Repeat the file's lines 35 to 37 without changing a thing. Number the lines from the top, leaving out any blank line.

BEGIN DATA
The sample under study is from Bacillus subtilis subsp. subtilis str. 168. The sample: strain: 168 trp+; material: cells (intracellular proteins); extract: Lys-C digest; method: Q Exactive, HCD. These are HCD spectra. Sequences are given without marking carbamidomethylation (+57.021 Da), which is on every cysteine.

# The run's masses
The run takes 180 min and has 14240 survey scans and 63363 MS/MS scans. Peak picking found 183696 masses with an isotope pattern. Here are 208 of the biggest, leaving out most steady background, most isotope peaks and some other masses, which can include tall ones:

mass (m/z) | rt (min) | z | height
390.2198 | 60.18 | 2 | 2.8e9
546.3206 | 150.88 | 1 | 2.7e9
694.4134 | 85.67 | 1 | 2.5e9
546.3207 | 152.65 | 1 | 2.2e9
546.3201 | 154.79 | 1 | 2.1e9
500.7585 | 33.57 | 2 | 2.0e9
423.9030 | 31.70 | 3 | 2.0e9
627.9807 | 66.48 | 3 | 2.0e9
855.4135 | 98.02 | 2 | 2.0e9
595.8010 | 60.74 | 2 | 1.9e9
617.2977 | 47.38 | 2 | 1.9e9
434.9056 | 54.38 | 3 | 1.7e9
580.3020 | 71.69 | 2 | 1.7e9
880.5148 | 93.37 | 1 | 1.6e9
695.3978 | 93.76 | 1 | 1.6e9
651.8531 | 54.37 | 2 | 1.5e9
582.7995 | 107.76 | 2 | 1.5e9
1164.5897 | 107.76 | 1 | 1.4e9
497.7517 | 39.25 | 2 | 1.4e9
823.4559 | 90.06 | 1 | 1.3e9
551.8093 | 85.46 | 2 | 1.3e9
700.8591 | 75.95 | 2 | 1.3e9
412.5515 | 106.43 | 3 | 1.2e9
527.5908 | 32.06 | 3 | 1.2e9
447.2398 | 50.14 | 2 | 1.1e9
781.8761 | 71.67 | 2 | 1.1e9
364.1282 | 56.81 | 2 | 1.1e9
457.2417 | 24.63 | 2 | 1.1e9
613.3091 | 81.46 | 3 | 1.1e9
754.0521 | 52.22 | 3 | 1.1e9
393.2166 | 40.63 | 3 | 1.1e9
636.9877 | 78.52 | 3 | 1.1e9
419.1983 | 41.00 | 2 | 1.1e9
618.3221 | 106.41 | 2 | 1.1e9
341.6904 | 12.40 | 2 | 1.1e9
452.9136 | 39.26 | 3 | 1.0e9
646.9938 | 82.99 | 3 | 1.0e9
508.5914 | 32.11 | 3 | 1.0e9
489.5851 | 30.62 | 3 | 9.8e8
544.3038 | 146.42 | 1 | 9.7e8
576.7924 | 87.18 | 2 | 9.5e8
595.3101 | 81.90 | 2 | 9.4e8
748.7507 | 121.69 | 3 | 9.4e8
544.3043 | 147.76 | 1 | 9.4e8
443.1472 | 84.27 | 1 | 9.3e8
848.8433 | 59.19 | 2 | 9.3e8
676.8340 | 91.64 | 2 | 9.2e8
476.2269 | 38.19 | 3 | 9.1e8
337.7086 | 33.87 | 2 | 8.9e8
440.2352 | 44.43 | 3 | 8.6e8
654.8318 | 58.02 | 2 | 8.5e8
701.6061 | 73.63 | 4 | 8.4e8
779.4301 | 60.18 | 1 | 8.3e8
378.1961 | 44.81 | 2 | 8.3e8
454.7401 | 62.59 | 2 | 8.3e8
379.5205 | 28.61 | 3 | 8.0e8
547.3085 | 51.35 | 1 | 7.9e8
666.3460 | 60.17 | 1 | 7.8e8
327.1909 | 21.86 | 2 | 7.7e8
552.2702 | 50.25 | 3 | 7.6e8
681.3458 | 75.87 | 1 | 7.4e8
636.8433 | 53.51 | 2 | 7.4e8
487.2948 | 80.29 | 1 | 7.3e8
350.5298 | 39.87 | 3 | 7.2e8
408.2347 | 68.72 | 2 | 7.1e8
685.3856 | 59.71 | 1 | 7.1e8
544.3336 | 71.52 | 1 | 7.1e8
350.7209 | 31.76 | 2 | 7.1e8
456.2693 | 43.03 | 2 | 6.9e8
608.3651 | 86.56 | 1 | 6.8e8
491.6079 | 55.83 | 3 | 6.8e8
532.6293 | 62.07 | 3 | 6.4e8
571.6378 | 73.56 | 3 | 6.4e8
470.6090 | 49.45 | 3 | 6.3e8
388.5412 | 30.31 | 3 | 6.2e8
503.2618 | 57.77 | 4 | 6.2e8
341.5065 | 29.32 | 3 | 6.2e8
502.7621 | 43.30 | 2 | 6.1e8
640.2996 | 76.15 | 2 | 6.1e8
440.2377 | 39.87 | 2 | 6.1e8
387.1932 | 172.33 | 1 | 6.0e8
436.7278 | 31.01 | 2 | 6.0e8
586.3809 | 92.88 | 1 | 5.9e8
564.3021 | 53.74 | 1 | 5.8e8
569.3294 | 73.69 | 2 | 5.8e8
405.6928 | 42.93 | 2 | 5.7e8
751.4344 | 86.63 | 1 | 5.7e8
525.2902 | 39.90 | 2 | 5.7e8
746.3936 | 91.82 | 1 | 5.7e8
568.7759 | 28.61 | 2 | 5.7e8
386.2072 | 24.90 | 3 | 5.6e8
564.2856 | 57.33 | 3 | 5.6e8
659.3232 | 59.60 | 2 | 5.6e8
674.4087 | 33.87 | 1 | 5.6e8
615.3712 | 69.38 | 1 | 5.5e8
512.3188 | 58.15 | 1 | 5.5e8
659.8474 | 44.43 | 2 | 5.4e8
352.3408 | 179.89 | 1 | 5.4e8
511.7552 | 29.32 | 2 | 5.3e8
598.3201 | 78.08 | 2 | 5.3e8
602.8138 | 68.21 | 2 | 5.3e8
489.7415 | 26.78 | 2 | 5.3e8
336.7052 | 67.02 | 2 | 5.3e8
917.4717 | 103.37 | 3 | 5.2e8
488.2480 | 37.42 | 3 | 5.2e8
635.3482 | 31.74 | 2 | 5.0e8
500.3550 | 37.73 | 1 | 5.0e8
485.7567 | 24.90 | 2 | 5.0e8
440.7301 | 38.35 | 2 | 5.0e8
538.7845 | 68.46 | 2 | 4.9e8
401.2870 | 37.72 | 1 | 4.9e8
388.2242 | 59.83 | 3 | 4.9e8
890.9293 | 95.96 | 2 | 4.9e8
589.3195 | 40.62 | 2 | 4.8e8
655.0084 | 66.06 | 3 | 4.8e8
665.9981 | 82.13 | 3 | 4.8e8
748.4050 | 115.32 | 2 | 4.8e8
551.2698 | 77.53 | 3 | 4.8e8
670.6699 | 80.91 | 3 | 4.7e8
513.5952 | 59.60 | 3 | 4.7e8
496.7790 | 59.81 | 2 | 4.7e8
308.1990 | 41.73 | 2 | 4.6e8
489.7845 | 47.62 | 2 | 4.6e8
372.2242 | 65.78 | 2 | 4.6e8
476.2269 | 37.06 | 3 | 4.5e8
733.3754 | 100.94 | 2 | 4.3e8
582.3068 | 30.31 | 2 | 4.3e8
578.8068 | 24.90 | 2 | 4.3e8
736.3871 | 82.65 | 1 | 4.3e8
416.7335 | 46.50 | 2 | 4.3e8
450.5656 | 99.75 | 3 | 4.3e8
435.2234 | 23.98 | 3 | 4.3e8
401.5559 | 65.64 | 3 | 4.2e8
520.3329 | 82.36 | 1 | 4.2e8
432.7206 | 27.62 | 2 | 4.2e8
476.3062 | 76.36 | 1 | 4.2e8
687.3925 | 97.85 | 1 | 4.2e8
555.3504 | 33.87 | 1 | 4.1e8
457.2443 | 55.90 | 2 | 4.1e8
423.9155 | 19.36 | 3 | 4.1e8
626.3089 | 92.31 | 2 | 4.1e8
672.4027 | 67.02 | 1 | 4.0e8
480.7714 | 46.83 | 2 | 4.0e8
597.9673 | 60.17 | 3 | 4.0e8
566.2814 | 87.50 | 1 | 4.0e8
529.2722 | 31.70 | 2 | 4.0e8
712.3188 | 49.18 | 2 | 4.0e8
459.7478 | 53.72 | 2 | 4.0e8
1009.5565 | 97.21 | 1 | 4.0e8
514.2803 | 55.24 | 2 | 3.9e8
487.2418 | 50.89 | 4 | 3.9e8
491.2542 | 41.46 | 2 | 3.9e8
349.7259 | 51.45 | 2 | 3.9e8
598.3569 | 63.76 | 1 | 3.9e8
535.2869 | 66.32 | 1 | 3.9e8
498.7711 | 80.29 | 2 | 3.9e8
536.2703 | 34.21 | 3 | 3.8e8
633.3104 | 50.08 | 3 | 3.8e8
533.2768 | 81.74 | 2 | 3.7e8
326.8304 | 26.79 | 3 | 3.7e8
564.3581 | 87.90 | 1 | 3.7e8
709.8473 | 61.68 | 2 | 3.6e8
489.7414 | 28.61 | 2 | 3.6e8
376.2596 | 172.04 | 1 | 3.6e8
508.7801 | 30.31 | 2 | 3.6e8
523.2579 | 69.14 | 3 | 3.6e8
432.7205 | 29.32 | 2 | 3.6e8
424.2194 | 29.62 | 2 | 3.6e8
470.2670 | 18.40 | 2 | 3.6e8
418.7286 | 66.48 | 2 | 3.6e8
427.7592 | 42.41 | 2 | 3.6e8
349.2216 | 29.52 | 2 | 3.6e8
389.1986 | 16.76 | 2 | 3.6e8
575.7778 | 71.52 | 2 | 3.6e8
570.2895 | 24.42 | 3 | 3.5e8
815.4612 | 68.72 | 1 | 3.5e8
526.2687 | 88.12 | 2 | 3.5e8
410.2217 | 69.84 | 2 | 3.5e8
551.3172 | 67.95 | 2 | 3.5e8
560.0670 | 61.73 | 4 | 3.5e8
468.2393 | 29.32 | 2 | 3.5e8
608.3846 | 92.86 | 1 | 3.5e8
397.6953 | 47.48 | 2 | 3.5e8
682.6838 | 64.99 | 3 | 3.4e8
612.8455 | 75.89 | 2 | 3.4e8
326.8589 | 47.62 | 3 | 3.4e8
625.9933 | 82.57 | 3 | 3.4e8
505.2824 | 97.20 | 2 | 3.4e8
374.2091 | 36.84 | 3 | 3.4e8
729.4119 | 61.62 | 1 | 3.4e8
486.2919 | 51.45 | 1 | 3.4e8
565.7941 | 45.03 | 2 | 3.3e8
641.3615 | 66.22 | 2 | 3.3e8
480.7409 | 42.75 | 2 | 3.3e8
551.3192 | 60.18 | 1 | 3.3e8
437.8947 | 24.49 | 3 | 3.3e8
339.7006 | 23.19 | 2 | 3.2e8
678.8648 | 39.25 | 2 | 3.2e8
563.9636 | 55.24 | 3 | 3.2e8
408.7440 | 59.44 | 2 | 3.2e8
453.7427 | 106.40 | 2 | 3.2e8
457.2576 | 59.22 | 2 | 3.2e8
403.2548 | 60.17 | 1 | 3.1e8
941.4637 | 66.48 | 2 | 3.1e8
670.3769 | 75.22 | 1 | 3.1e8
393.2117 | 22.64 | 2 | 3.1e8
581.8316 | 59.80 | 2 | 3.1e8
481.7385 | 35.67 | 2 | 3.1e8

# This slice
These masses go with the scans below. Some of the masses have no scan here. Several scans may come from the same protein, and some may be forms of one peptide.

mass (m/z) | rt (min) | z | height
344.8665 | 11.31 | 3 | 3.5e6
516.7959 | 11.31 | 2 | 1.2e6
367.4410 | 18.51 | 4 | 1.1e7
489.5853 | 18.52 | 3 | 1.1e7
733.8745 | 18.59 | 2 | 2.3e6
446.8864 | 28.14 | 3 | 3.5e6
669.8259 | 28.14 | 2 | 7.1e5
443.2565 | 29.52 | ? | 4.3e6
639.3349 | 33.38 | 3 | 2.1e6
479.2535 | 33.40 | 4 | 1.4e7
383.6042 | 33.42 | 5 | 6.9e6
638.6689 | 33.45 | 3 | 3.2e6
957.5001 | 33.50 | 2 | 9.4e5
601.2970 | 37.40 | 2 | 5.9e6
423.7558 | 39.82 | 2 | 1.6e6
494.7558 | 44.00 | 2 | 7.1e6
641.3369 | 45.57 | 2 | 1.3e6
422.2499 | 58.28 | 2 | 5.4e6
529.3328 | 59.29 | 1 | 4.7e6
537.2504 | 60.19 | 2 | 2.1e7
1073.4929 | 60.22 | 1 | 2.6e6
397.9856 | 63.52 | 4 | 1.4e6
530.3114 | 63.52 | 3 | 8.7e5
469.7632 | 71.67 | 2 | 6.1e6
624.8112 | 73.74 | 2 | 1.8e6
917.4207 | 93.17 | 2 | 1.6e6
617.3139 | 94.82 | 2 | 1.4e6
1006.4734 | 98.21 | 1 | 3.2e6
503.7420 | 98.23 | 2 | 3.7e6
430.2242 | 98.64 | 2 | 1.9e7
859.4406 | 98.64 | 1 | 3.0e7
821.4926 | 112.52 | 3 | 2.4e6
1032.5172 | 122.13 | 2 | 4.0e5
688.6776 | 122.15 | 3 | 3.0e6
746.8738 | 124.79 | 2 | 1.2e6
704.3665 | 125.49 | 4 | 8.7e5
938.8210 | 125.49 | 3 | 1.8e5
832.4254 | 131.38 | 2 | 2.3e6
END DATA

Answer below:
393.2166 | 40.63 | 3 | 1.1e9
636.9877 | 78.52 | 3 | 1.1e9
419.1983 | 41.00 | 2 | 1.1e9